You may have seen an occupational therapist or physiotherapist during your admission. They are healthcare professionals concerned with enabling you to be as independent as possible with every day activities These activities can include: walking, balance exercises, managing stairs, managing tasks such as dressing, cooking, shopping, leisure activities and work. As well as giving you advice, the occupational therapist or physiotherapist may arrange for you to have equipment such as walking aids to assist your recovery. If you saw a therapist during your stay, they will have discussed with you any ongoing referrals or recommended treatment. The inpatient occupational therapy and physiotherapy teams can be contacted on 0151 529 5452/1. However, if you did not see a therapist during your inpatient stay, then you could discuss your concerns with your CNS or G.P who will be able to refer you to your local area teams.
Long Term Support
If you find you are having some lasting symptoms or worries following surgery the CNS team will be happy to see you in clinic to discuss this in detail. We call this consultation a holistic needs assessment (HNA for short). Many patients find this very useful as it provides time for you to talk about things that are impacting your overall recovery and is led by how you are feeling. This can be a good step forwards in your recovery process and can be done at any point following your operation. The CNS team routinely offer this type of appointment after you have had your final biopsy results. This does not depend on the type of tumour you have and is entirely voluntary. This can be a good opportunity to talk about how you are feeling and any symptoms you may be experiencing following surgery. This can be done face-to-face or via a telephone appointment. Please contact us if you would like more information about this.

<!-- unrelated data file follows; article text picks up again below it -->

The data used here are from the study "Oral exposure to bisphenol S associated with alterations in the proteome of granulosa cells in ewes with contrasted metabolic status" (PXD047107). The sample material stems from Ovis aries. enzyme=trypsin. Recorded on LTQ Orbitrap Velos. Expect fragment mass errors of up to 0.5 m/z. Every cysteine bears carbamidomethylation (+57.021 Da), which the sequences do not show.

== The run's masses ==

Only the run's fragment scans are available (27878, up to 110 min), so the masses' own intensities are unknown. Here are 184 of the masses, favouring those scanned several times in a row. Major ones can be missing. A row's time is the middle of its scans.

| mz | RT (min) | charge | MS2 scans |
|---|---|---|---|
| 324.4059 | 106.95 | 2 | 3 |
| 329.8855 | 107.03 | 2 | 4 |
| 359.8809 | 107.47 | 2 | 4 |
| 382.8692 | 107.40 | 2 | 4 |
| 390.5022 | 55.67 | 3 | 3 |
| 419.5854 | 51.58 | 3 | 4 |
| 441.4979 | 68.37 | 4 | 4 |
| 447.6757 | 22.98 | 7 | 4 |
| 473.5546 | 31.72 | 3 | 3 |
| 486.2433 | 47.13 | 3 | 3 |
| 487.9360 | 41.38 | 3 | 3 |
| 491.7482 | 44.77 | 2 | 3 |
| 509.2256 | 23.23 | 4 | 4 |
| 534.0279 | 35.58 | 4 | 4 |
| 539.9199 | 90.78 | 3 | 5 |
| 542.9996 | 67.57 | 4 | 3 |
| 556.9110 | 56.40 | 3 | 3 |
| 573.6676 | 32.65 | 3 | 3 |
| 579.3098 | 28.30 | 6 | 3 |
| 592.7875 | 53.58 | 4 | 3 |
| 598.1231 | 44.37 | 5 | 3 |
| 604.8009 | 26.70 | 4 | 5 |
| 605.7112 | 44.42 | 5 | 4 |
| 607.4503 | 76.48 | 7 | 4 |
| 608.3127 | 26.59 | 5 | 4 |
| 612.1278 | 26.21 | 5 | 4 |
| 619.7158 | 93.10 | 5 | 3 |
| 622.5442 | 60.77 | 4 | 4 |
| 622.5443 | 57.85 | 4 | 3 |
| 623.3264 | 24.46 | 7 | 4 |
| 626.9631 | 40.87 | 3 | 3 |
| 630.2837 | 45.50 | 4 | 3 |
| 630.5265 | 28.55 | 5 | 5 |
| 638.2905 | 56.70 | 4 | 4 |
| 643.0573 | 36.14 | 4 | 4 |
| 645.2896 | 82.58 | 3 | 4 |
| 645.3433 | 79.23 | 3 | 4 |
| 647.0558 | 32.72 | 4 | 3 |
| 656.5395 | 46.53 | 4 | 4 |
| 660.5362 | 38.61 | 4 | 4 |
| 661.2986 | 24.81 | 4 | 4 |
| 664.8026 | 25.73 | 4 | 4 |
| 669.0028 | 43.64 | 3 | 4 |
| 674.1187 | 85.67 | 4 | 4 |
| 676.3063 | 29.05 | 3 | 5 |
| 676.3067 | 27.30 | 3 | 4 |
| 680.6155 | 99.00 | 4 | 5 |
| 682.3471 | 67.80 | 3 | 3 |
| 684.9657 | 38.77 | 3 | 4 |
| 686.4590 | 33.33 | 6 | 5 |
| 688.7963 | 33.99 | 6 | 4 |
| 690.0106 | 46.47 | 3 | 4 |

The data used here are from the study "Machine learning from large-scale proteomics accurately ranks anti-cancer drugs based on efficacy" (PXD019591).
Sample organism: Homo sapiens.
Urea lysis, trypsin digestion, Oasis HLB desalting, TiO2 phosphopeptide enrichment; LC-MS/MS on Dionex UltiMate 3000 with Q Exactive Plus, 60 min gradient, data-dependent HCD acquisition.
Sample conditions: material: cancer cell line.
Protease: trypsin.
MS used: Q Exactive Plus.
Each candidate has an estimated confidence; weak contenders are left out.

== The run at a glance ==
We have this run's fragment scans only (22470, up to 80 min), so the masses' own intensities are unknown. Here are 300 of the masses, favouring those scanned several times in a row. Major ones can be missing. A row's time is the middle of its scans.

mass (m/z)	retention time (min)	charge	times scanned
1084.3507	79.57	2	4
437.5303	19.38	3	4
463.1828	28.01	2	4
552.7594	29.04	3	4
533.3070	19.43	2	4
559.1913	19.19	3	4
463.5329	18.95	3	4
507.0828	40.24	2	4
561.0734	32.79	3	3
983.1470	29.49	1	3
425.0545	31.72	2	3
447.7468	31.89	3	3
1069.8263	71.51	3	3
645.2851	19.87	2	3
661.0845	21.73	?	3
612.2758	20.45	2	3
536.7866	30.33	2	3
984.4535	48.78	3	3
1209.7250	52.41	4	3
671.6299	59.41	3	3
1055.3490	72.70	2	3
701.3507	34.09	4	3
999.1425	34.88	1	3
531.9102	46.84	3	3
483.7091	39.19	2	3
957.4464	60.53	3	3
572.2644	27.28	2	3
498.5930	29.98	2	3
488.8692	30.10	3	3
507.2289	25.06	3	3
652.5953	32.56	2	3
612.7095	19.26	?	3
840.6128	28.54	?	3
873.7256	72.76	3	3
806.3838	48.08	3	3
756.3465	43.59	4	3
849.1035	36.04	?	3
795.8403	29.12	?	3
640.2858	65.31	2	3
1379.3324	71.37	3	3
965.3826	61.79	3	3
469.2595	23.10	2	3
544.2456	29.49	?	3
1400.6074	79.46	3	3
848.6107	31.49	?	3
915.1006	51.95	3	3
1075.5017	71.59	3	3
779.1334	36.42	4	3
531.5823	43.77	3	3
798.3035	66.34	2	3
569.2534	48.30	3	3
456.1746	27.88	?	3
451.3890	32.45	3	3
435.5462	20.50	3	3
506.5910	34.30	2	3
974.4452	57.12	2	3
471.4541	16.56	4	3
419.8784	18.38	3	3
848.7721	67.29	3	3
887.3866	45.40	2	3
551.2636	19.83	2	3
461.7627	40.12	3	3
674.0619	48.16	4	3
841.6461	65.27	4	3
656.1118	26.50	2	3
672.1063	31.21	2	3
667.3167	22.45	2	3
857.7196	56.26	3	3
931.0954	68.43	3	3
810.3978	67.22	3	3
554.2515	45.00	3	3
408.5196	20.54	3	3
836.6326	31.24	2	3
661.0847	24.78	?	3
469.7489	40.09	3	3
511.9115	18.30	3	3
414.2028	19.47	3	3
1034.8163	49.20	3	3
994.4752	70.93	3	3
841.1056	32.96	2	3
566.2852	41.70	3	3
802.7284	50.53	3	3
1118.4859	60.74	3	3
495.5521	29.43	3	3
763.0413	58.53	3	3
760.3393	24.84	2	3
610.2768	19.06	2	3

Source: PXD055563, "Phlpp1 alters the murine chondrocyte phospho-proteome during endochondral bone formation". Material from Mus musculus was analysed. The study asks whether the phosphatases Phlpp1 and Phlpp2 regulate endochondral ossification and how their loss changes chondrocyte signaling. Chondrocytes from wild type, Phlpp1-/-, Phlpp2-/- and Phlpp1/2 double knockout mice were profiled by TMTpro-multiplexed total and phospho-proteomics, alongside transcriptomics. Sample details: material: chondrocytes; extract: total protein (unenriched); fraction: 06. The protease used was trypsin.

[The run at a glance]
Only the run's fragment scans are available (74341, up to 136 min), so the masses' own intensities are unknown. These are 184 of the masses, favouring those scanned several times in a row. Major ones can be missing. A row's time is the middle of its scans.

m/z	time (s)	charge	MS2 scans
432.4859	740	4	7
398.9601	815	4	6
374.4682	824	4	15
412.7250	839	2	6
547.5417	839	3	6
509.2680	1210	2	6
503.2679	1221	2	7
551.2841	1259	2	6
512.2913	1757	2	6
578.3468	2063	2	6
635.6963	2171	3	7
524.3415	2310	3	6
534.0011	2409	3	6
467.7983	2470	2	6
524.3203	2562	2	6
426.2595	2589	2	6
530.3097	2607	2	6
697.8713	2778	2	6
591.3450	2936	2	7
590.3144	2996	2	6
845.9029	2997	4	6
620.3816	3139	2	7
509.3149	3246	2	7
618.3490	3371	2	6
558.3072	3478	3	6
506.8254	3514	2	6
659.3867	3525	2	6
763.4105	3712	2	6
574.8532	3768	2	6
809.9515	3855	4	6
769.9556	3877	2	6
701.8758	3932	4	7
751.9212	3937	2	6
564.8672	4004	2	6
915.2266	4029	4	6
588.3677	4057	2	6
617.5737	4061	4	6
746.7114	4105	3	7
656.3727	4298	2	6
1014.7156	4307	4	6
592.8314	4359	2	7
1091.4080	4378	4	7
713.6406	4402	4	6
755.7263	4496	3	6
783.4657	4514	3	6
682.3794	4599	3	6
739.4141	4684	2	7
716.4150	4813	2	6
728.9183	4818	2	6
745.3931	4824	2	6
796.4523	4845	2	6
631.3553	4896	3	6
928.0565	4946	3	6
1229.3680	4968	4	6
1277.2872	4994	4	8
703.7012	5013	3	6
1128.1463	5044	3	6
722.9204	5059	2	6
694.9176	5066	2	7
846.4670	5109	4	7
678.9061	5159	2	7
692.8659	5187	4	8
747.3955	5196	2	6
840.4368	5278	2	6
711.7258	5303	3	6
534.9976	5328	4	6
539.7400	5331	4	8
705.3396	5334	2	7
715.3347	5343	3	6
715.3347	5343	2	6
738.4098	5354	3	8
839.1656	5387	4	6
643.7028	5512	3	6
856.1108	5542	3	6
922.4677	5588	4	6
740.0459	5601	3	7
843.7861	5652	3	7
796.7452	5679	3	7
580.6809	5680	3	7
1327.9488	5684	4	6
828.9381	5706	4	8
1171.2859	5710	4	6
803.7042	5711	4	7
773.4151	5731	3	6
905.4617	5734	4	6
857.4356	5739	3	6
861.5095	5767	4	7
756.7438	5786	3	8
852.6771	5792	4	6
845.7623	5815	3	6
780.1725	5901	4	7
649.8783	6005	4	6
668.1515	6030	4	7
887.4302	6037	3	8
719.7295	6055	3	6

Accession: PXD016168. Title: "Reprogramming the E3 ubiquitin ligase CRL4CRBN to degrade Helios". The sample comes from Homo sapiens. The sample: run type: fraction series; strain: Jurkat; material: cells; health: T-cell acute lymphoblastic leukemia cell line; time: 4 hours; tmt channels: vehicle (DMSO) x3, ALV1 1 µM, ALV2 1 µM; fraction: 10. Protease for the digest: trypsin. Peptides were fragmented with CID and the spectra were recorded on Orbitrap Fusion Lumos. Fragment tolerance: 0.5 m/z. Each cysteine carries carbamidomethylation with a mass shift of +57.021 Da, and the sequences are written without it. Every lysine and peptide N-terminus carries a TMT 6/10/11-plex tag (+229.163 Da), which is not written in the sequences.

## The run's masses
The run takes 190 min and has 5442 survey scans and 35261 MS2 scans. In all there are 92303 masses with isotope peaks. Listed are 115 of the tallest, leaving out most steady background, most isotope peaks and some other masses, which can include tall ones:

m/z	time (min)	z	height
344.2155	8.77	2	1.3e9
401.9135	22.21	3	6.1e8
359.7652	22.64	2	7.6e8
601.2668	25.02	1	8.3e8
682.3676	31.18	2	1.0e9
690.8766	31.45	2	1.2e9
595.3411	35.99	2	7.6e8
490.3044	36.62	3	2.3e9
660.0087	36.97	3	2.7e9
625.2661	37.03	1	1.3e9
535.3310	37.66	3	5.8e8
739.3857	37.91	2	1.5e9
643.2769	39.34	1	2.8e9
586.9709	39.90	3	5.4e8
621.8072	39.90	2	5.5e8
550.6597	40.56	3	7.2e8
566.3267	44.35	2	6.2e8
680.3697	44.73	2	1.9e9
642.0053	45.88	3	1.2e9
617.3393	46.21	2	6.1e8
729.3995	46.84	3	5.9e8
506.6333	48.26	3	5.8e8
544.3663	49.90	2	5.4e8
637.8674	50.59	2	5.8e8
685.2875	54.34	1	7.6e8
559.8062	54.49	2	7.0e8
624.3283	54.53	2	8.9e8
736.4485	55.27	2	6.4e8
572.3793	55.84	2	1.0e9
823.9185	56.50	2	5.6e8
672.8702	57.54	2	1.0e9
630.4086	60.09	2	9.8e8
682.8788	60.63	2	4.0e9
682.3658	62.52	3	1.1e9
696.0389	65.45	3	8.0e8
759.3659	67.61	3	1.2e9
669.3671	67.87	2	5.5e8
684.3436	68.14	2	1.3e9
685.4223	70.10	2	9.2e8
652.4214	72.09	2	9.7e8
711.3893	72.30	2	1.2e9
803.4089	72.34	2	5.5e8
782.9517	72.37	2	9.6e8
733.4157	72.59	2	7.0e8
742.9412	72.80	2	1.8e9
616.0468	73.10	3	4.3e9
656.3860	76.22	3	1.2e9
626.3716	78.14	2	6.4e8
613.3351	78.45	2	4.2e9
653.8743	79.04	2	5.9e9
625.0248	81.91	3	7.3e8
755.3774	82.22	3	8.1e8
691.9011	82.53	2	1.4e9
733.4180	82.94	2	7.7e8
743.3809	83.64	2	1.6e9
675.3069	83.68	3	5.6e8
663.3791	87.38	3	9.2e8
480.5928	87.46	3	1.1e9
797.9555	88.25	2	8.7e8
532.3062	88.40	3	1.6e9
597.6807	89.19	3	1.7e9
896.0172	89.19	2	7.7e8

Additional Treatment following surgery
In some cases following surgery it will be necessary to have additional treatment in the form of radiotherapy, chemotherapy or a combination of both.6 Your treatment options will be discussed with you. If this treatment is recommended you will be given an appointment with an Oncologist once all your results about the type of tumour you have are available. At the Walton Centre we work with oncologists from both Clatterbridge Cancer Centre and North Wales Cancer Treatment Centre allowing any necessary treatment to be given as close to your home as possible.
You can ask a member of your clinical team about current research and clinical trials.
Alternative approaches to management Patients often ask about alternative or additional treatments to help in their recovery.
As health care professionals we are unable to promote any treatment that is not fully supported by medical evidence but we understand you may want to look at all of these options. We are commonly asked about:
- The Ketogenic diet